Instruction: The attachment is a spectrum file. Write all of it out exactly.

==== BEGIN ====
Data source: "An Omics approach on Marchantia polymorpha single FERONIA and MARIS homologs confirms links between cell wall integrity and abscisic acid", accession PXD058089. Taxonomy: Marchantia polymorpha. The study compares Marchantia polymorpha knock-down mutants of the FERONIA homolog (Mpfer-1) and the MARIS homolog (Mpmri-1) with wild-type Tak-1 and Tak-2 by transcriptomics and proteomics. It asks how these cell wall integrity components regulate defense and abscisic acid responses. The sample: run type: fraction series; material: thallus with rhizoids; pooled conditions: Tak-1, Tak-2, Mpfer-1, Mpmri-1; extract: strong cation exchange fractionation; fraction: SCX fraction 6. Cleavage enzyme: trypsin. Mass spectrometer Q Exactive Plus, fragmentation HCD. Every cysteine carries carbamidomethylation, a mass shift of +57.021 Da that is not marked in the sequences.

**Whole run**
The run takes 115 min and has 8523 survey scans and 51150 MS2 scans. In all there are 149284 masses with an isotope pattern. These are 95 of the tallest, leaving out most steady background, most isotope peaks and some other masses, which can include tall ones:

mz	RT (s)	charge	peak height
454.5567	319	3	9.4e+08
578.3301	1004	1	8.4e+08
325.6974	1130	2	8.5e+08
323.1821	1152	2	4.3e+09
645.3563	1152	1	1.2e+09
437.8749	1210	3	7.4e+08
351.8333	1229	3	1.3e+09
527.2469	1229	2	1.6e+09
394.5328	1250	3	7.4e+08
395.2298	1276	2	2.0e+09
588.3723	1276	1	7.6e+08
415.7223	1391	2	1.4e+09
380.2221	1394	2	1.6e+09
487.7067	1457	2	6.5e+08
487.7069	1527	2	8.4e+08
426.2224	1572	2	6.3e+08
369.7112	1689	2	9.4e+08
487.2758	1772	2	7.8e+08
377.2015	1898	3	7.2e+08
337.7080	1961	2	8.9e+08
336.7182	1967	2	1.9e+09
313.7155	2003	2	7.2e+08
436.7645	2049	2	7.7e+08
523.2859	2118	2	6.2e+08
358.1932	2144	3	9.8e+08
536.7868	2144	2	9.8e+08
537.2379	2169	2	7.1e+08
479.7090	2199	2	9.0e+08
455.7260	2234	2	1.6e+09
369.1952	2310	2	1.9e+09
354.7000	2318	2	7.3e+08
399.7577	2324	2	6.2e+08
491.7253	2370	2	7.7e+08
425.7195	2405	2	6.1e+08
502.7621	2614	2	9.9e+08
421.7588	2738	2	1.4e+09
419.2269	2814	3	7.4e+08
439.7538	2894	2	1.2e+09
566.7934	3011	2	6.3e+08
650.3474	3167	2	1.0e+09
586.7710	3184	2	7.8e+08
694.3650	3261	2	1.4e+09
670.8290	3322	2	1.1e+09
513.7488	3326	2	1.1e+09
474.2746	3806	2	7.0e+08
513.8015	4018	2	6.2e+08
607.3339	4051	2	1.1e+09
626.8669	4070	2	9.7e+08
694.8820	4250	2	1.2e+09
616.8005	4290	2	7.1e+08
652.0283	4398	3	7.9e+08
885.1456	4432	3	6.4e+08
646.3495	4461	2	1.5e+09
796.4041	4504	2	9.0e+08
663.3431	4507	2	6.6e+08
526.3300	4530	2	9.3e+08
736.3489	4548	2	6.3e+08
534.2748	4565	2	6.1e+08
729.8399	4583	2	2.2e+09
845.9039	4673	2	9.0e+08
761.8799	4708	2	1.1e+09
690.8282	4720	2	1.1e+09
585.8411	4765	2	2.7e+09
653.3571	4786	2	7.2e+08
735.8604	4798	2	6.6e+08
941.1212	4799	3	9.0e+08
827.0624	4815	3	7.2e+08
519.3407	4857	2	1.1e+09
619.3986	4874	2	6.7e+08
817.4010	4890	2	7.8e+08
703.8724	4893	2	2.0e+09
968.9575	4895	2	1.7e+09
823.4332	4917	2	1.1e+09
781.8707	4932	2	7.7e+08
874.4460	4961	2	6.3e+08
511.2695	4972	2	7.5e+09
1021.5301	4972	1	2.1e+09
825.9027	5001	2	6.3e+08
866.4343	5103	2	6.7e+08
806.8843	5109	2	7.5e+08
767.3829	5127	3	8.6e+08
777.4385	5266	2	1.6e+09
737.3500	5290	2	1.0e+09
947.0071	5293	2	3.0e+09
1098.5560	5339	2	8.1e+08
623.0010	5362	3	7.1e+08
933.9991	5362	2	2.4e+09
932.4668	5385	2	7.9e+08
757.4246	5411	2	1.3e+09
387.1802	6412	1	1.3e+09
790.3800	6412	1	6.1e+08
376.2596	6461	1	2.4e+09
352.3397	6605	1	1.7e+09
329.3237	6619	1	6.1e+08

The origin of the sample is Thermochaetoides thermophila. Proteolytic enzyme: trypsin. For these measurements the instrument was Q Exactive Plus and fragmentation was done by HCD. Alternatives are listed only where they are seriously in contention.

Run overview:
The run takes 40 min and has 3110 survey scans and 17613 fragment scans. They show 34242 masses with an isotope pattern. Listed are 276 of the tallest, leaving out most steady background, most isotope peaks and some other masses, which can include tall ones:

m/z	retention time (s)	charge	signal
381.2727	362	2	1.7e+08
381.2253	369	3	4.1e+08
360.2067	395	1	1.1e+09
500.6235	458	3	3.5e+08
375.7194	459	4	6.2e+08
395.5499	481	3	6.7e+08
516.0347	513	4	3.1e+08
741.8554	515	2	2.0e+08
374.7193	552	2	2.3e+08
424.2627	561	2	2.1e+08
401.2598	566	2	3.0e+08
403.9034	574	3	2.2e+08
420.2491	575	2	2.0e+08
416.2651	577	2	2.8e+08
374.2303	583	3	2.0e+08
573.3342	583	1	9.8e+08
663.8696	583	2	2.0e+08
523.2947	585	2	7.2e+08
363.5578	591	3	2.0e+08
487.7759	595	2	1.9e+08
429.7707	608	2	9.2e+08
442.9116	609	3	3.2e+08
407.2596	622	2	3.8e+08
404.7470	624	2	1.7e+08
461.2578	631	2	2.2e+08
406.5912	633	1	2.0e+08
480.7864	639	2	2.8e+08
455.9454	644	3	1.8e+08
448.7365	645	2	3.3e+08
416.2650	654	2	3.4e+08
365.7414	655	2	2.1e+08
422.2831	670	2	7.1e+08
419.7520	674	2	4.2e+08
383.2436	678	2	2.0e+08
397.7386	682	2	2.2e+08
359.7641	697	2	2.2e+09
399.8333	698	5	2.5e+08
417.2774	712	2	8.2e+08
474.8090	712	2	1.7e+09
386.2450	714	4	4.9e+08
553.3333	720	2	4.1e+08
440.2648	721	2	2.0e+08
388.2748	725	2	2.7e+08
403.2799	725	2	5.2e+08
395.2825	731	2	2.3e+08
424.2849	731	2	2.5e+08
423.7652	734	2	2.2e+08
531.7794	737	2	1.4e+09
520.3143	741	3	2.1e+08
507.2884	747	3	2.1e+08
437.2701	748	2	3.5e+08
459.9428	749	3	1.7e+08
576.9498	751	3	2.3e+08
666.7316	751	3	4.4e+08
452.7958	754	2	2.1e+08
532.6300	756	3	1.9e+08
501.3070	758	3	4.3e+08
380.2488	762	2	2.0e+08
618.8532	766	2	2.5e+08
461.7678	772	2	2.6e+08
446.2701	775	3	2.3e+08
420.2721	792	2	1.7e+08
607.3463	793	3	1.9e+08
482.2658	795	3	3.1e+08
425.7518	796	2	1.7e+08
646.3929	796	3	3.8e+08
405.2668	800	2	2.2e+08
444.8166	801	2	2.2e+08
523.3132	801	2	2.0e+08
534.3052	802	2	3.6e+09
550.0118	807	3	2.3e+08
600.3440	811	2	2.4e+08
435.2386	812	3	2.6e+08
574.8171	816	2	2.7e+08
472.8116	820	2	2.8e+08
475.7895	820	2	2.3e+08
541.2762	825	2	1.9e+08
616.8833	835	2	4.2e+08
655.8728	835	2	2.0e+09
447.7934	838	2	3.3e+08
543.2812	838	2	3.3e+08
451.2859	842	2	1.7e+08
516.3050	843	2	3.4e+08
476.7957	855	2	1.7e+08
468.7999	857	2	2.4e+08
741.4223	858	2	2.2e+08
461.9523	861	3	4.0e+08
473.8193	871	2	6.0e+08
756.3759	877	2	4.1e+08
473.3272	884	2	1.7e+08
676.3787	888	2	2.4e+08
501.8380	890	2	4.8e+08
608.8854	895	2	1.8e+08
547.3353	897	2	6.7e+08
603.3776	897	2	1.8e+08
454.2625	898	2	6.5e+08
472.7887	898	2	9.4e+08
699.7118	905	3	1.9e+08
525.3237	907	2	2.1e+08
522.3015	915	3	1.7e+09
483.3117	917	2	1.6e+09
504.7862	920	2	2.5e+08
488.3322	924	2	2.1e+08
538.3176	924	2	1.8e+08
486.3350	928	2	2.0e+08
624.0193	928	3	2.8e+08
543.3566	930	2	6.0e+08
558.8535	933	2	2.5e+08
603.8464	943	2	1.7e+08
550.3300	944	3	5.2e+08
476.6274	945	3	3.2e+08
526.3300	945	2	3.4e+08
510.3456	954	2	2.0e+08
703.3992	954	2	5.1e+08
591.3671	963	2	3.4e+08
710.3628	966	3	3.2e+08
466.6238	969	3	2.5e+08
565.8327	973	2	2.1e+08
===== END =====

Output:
Data source: "An Omics approach on Marchantia polymorpha single FERONIA and MARIS homologs confirms links between cell wall integrity and abscisic acid", accession PXD058089. Taxonomy: Marchantia polymorpha. The study compares Marchantia polymorpha knock-down mutants of the FERONIA homolog (Mpfer-1) and the MARIS homolog (Mpmri-1) with wild-type Tak-1 and Tak-2 by transcriptomics and proteomics. It asks how these cell wall integrity components regulate defense and abscisic acid responses. The sample: run type: fraction series; material: thallus with rhizoids; pooled conditions: Tak-1, Tak-2, Mpfer-1, Mpmri-1; extract: strong cation exchange fractionation; fraction: SCX fraction 6. Cleavage enzyme: trypsin. Mass spectrometer Q Exactive Plus, fragmentation HCD. Every cysteine carries carbamidomethylation, a mass shift of +57.021 Da that is not marked in the sequences.

**Whole run**
The run takes 115 min and has 8523 survey scans and 51150 MS2 scans. In all there are 149284 masses with an isotope pattern. These are 95 of the tallest, leaving out most steady background, most isotope peaks and some other masses, which can include tall ones:

mz	RT (s)	charge	peak height
454.5567	319	3	9.4e+08
578.3301	1004	1	8.4e+08
325.6974	1130	2	8.5e+08
323.1821	1152	2	4.3e+09
645.3563	1152	1	1.2e+09
437.8749	1210	3	7.4e+08
351.8333	1229	3	1.3e+09
527.2469	1229	2	1.6e+09
394.5328	1250	3	7.4e+08
395.2298	1276	2	2.0e+09
588.3723	1276	1	7.6e+08
415.7223	1391	2	1.4e+09
380.2221	1394	2	1.6e+09
487.7067	1457	2	6.5e+08
487.7069	1527	2	8.4e+08
426.2224	1572	2	6.3e+08
369.7112	1689	2	9.4e+08
487.2758	1772	2	7.8e+08
377.2015	1898	3	7.2e+08
337.7080	1961	2	8.9e+08
336.7182	1967	2	1.9e+09
313.7155	2003	2	7.2e+08
436.7645	2049	2	7.7e+08
523.2859	2118	2	6.2e+08
358.1932	2144	3	9.8e+08
536.7868	2144	2	9.8e+08
537.2379	2169	2	7.1e+08
479.7090	2199	2	9.0e+08
455.7260	2234	2	1.6e+09
369.1952	2310	2	1.9e+09
354.7000	2318	2	7.3e+08
399.7577	2324	2	6.2e+08
491.7253	2370	2	7.7e+08
425.7195	2405	2	6.1e+08
502.7621	2614	2	9.9e+08
421.7588	2738	2	1.4e+09
419.2269	2814	3	7.4e+08
439.7538	2894	2	1.2e+09
566.7934	3011	2	6.3e+08
650.3474	3167	2	1.0e+09
586.7710	3184	2	7.8e+08
694.3650	3261	2	1.4e+09
670.8290	3322	2	1.1e+09
513.7488	3326	2	1.1e+09
474.2746	3806	2	7.0e+08
513.8015	4018	2	6.2e+08
607.3339	4051	2	1.1e+09
626.8669	4070	2	9.7e+08
694.8820	4250	2	1.2e+09
616.8005	4290	2	7.1e+08
652.0283	4398	3	7.9e+08
885.1456	4432	3	6.4e+08
646.3495	4461	2	1.5e+09
796.4041	4504	2	9.0e+08
663.3431	4507	2	6.6e+08
526.3300	4530	2	9.3e+08
736.3489	4548	2	6.3e+08
534.2748	4565	2	6.1e+08
729.8399	4583	2	2.2e+09
845.9039	4673	2	9.0e+08
761.8799	4708	2	1.1e+09
690.8282	4720	2	1.1e+09
585.8411	4765	2	2.7e+09
653.3571	4786	2	7.2e+08
735.8604	4798	2	6.6e+08
941.1212	4799	3	9.0e+08
827.0624	4815	3	7.2e+08
519.3407	4857	2	1.1e+09
619.3986	4874	2	6.7e+08
817.4010	4890	2	7.8e+08
703.8724	4893	2	2.0e+09
968.9575	4895	2	1.7e+09
823.4332	4917	2	1.1e+09
781.8707	4932	2	7.7e+08
874.4460	4961	2	6.3e+08
511.2695	4972	2	7.5e+09
1021.5301	4972	1	2.1e+09
825.9027	5001	2	6.3e+08
866.4343	5103	2	6.7e+08
806.8843	5109	2	7.5e+08
767.3829	5127	3	8.6e+08
777.4385	5266	2	1.6e+09
737.3500	5290	2	1.0e+09
947.0071	5293	2	3.0e+09
1098.5560	5339	2	8.1e+08
623.0010	5362	3	7.1e+08
933.9991	5362	2	2.4e+09
932.4668	5385	2	7.9e+08
757.4246	5411	2	1.3e+09
387.1802	6412	1	1.3e+09
790.3800	6412	1	6.1e+08
376.2596	6461	1	2.4e+09
352.3397	6605	1	1.7e+09
329.3237	6619	1	6.1e+08

The origin of the sample is Thermochaetoides thermophila. Proteolytic enzyme: trypsin. For these measurements the instrument was Q Exactive Plus and fragmentation was done by HCD. Alternatives are listed only where they are seriously in contention.

Run overview:
The run takes 40 min and has 3110 survey scans and 17613 fragment scans. They show 34242 masses with an isotope pattern. Listed are 276 of the tallest, leaving out most steady background, most isotope peaks and some other masses, which can include tall ones:

m/z	retention time (s)	charge	signal
381.2727	362	2	1.7e+08
381.2253	369	3	4.1e+08
360.2067	395	1	1.1e+09
500.6235	458	3	3.5e+08
375.7194	459	4	6.2e+08
395.5499	481	3	6.7e+08
516.0347	513	4	3.1e+08
741.8554	515	2	2.0e+08
374.7193	552	2	2.3e+08
424.2627	561	2	2.1e+08
401.2598	566	2	3.0e+08
403.9034	574	3	2.2e+08
420.2491	575	2	2.0e+08
416.2651	577	2	2.8e+08
374.2303	583	3	2.0e+08
573.3342	583	1	9.8e+08
663.8696	583	2	2.0e+08
523.2947	585	2	7.2e+08
363.5578	591	3	2.0e+08
487.7759	595	2	1.9e+08
429.7707	608	2	9.2e+08
442.9116	609	3	3.2e+08
407.2596	622	2	3.8e+08
404.7470	624	2	1.7e+08
461.2578	631	2	2.2e+08
406.5912	633	1	2.0e+08
480.7864	639	2	2.8e+08
455.9454	644	3	1.8e+08
448.7365	645	2	3.3e+08
416.2650	654	2	3.4e+08
365.7414	655	2	2.1e+08
422.2831	670	2	7.1e+08
419.7520	674	2	4.2e+08
383.2436	678	2	2.0e+08
397.7386	682	2	2.2e+08
359.7641	697	2	2.2e+09
399.8333	698	5	2.5e+08
417.2774	712	2	8.2e+08
474.8090	712	2	1.7e+09
386.2450	714	4	4.9e+08
553.3333	720	2	4.1e+08
440.2648	721	2	2.0e+08
388.2748	725	2	2.7e+08
403.2799	725	2	5.2e+08
395.2825	731	2	2.3e+08
424.2849	731	2	2.5e+08
423.7652	734	2	2.2e+08
531.7794	737	2	1.4e+09
520.3143	741	3	2.1e+08
507.2884	747	3	2.1e+08
437.2701	748	2	3.5e+08
459.9428	749	3	1.7e+08
576.9498	751	3	2.3e+08
666.7316	751	3	4.4e+08
452.7958	754	2	2.1e+08
532.6300	756	3	1.9e+08
501.3070	758	3	4.3e+08
380.2488	762	2	2.0e+08
618.8532	766	2	2.5e+08
461.7678	772	2	2.6e+08
446.2701	775	3	2.3e+08
420.2721	792	2	1.7e+08
607.3463	793	3	1.9e+08
482.2658	795	3	3.1e+08
425.7518	796	2	1.7e+08
646.3929	796	3	3.8e+08
405.2668	800	2	2.2e+08
444.8166	801	2	2.2e+08
523.3132	801	2	2.0e+08
534.3052	802	2	3.6e+09
550.0118	807	3	2.3e+08
600.3440	811	2	2.4e+08
435.2386	812	3	2.6e+08
574.8171	816	2	2.7e+08
472.8116	820	2	2.8e+08
475.7895	820	2	2.3e+08
541.2762	825	2	1.9e+08
616.8833	835	2	4.2e+08
655.8728	835	2	2.0e+09
447.7934	838	2	3.3e+08
543.2812	838	2	3.3e+08
451.2859	842	2	1.7e+08
516.3050	843	2	3.4e+08
476.7957	855	2	1.7e+08
468.7999	857	2	2.4e+08
741.4223	858	2	2.2e+08
461.9523	861	3	4.0e+08
473.8193	871	2	6.0e+08
756.3759	877	2	4.1e+08
473.3272	884	2	1.7e+08
676.3787	888	2	2.4e+08
501.8380	890	2	4.8e+08
608.8854	895	2	1.8e+08
547.3353	897	2	6.7e+08
603.3776	897	2	1.8e+08
454.2625	898	2	6.5e+08
472.7887	898	2	9.4e+08
699.7118	905	3	1.9e+08
525.3237	907	2	2.1e+08
522.3015	915	3	1.7e+09
483.3117	917	2	1.6e+09
504.7862	920	2	2.5e+08
488.3322	924	2	2.1e+08
538.3176	924	2	1.8e+08
486.3350	928	2	2.0e+08
624.0193	928	3	2.8e+08
543.3566	930	2	6.0e+08
558.8535	933	2	2.5e+08
603.8464	943	2	1.7e+08
550.3300	944	3	5.2e+08
476.6274	945	3	3.2e+08
526.3300	945	2	3.4e+08
510.3456	954	2	2.0e+08
703.3992	954	2	5.1e+08
591.3671	963	2	3.4e+08
710.3628	966	3	3.2e+08
466.6238	969	3	2.5e+08
565.8327	973	2	2.1e+08